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Pregnant and battling bed bugs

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  1. CurrentlyPrego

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    Posted 3 years ago
    Wed Apr 13 2011 1:03:27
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    Hi everyone! I've been lurking for about 2 months, right after I found a bed bug in my Manhattan apartment. I had hoped/prayed/dreamed that it was a hitchhiker that I'd caught early (I had a bite, I found a bug, I squished it), but sadly it was not the case. A week later, I had a few bites on my hand, then another week and another few bites. We were going to have the canine inspection to confirm the bugs, when I actually found a tiny one under my husband's pillow. Which leads us to today. As I am now 35 weeks pregnant, I find the idea of being exposed to a bunch of chemicals not such a great idea.

    I just had a reputable PCO come in yesterday and steam our bedroom (the only place where bites or bed bug evidence was found), and he put DE in all the apartment's outlets. He didn't see anything that signified a large infestation, which surprised him considering that we'd found 2 adults wandering about and a number of juveniles on our sheets and in a monitor. This morning I was feeling relaxed and groovy, then when I got home, my husband showed me new bites on his arm, so now I am despondent (and awake way later than I should be).

    We think the bugs are fleeing from our downstairs neighbor, who we think either was chemically treated or cracked open a fogger right around the same time the first bug showed up. We've no real evidence, only that strong chemical smells were permeating our apartment when all this started.

    I'm trying to be cool and think of this as the motivator to declutter our apartment, which we should be doing anyway pre-baby, but I'm finding it harder and harder to find my "happy place." To make matters worse, my dear husband has been acting as a human sacrifice and sleeping in the bedroom so that I can sleep unmolested on the couch. His reactions are just little red spots whereas I welt and blister. Fun!

    I would appreciate any specific advice on products and treatments that I should speak to my PCO about. I will be consulting my OB about any chemicals that are proposed, but at this point I'd like to know what people think are real viable pregnancy and newborn safe-ish options, beyond steam and DE.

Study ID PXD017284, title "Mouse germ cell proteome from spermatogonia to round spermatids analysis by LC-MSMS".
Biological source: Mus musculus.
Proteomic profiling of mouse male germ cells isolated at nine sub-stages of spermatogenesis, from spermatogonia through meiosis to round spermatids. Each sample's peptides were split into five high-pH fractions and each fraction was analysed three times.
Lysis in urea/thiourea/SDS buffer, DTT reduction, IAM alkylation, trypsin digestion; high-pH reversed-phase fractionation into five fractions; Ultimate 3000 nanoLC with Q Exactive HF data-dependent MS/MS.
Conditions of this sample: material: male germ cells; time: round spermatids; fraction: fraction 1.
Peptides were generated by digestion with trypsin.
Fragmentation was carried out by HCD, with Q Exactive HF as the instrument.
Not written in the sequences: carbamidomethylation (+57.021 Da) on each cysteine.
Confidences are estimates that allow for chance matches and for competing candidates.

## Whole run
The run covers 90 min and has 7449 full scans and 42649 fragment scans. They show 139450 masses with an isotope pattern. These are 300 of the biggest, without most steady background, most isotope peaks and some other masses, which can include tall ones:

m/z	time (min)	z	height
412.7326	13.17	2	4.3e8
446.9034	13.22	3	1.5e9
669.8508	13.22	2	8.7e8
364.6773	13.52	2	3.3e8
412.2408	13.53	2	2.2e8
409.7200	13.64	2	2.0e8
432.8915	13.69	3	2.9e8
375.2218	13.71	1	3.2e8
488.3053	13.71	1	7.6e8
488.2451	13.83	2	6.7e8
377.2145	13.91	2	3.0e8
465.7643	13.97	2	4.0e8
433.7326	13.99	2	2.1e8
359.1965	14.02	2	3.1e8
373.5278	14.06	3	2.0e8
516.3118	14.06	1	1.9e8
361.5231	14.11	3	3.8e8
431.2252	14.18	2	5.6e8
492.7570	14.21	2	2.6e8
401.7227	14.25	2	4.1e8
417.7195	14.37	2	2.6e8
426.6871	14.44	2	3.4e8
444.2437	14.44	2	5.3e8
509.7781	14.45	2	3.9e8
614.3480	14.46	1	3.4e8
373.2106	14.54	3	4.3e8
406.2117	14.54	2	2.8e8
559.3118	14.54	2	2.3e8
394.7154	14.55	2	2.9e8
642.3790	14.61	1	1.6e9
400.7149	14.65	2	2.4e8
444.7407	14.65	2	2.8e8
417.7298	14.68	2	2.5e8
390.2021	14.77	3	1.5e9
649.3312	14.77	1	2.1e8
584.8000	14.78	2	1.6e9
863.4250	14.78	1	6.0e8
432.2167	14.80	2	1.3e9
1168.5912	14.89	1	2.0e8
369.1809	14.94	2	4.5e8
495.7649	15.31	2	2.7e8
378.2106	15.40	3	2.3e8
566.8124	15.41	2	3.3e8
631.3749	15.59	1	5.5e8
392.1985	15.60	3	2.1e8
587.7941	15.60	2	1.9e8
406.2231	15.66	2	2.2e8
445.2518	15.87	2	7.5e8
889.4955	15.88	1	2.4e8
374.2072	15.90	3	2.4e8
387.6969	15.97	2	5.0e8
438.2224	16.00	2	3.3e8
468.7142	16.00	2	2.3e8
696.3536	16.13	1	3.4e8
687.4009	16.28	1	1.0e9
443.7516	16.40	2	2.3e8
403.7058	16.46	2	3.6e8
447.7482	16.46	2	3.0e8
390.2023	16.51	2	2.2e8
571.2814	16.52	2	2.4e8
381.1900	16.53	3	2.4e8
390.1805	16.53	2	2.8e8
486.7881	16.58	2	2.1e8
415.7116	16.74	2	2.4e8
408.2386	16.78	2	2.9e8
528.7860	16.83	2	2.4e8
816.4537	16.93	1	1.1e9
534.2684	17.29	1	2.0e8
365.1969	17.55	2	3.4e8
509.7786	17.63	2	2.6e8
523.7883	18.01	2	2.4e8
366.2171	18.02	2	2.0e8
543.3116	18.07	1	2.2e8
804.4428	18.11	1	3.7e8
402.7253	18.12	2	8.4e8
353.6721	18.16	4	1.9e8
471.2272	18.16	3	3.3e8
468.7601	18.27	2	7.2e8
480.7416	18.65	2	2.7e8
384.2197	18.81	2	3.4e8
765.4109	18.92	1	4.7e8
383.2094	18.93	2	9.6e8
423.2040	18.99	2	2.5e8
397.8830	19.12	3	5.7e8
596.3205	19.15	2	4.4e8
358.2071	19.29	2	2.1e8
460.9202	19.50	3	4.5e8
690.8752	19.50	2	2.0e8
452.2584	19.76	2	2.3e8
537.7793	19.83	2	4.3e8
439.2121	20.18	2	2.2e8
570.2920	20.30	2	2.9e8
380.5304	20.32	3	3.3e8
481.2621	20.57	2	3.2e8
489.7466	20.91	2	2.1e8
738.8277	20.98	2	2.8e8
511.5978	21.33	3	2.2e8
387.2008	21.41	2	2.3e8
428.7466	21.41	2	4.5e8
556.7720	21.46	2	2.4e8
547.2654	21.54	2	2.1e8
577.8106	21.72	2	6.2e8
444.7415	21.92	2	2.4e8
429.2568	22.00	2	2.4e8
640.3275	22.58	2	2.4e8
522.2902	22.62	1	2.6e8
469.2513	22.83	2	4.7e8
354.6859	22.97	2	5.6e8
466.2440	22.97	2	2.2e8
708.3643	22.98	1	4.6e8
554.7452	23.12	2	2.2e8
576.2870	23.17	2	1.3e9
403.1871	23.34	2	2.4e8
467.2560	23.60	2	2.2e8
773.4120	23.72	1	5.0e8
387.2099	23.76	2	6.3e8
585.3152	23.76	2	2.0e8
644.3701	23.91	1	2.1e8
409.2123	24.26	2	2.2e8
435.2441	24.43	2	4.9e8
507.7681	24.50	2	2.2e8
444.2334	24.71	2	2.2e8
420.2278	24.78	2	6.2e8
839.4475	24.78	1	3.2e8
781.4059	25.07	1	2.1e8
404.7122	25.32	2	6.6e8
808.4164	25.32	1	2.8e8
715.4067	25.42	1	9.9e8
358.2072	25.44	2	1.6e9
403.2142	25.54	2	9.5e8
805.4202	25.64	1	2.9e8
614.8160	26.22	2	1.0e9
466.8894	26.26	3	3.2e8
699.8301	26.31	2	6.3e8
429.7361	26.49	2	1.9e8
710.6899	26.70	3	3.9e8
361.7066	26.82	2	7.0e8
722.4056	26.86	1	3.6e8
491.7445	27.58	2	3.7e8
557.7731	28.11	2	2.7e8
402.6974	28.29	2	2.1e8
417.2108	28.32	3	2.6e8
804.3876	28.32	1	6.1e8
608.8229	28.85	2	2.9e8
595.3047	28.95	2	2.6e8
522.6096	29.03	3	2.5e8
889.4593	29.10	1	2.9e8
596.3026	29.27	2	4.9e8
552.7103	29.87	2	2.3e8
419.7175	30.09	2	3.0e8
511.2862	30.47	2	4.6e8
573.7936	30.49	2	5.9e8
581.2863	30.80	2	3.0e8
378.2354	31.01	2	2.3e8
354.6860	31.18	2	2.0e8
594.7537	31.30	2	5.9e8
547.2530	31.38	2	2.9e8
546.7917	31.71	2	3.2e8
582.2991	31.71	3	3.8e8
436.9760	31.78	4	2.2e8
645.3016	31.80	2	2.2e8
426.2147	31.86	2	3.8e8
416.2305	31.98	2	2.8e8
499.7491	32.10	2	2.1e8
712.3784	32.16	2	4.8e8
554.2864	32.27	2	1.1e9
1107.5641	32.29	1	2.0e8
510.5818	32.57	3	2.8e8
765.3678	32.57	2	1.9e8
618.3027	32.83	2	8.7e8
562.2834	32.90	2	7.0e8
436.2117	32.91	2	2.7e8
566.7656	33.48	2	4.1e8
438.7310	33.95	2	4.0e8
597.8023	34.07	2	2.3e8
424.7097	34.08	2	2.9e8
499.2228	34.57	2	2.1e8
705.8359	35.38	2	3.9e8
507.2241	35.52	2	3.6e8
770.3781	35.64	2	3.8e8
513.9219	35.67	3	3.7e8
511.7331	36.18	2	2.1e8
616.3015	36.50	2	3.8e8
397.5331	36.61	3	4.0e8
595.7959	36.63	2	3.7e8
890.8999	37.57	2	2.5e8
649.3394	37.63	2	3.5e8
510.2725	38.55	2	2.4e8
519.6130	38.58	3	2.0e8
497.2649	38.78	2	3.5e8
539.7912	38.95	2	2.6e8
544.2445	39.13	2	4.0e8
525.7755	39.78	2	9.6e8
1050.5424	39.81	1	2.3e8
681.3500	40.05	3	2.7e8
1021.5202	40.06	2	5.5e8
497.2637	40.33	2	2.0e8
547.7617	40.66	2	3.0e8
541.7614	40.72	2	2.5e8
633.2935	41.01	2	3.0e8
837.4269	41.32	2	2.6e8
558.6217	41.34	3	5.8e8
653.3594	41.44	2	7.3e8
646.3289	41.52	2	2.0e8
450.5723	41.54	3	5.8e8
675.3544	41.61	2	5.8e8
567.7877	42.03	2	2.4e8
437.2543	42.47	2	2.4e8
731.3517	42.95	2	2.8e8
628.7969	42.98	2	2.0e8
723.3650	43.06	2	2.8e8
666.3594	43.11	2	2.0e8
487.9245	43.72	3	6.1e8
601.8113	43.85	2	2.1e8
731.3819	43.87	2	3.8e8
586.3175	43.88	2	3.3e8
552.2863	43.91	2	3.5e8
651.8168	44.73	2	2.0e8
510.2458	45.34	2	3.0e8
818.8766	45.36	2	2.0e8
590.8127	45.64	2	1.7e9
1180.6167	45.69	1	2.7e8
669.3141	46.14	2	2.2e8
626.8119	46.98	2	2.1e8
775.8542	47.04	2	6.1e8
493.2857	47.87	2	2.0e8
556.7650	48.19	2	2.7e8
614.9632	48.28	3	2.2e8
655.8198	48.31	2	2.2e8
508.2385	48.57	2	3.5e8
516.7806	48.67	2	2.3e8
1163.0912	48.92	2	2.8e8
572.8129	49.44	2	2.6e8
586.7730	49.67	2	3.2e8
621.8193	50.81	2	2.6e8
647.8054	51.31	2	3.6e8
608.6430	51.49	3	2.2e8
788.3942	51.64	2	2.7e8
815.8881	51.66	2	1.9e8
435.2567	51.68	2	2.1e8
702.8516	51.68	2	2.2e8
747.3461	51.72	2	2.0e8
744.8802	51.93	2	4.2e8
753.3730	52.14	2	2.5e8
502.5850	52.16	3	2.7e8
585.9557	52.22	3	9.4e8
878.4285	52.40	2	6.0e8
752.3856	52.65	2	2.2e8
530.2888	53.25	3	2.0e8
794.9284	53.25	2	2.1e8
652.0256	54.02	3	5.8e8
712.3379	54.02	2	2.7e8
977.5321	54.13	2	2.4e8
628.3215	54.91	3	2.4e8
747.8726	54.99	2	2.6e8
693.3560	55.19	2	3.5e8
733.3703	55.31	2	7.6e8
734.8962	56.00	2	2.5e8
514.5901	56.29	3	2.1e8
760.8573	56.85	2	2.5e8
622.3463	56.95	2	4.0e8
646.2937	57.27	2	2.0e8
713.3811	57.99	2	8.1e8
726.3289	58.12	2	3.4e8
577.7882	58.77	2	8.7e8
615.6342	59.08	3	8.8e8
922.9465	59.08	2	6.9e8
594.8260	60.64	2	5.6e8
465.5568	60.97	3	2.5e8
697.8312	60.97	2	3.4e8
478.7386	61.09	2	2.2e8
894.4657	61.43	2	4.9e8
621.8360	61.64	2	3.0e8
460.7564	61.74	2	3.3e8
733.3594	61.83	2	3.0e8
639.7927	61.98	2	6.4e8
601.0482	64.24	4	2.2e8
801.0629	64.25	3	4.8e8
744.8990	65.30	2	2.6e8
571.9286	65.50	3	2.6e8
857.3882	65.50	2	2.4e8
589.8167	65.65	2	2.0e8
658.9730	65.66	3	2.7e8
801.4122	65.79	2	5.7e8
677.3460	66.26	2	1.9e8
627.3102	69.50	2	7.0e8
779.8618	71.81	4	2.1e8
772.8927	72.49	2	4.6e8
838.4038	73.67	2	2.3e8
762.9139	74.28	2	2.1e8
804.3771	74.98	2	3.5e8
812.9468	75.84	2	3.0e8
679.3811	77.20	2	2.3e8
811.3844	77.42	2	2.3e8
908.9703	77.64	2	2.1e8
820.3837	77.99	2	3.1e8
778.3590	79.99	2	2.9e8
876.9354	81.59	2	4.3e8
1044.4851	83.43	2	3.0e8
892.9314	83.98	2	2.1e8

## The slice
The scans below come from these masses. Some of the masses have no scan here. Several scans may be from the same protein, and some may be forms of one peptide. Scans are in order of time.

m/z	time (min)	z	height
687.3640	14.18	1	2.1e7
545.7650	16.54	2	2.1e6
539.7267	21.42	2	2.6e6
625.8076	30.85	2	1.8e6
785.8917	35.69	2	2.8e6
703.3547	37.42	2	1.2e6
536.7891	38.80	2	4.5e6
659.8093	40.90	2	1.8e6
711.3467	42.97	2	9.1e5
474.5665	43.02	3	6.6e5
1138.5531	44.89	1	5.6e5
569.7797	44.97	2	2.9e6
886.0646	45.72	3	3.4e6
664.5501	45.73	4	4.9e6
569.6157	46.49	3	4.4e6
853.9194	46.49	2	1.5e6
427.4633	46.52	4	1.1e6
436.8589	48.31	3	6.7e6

Thanks in advance!

  2. rs1971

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    Posted 3 years ago
    Wed Apr 13 2011 1:14:21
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    Hi CP,

    I'm not qualified to give you any advice about the safety of various chemicals with respect to your pregnancy but I do have two thoughts which I'll share:

    (1) One of the bed bug PCOs who posts here regularly treats exclusively with steam. Unfortunately for you, he's in Italy. Still, it's probably worth mentioning because apparently he has great success so it must be a viable alternative.

    (2) Often people report delayed (by up to two days) reactions to bites so if you were just treated yesterday, the marks your husband noticed on his arm today, don't neccasarily indicate that the treatment failed.

    Good luck.

    -rs1971

  3. Nobugsonme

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    Posted 3 years ago
    Wed Apr 13 2011 1:56:05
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    Make sure you read our FAQ on canines before hiring a dog team.

    Steam and DE can work but the steam will likely require multiple treatments as steam is basically a brilliant contact killer. You need a gung ho firm who is willing to do what's needed. Lots of PCOs know how to treat families with pregnant women, babies, etc. safely, so just talk to them.

    Unfortunately, your husband staying in bed and being bitten will not necessarily mean they don't come after you on the sofa.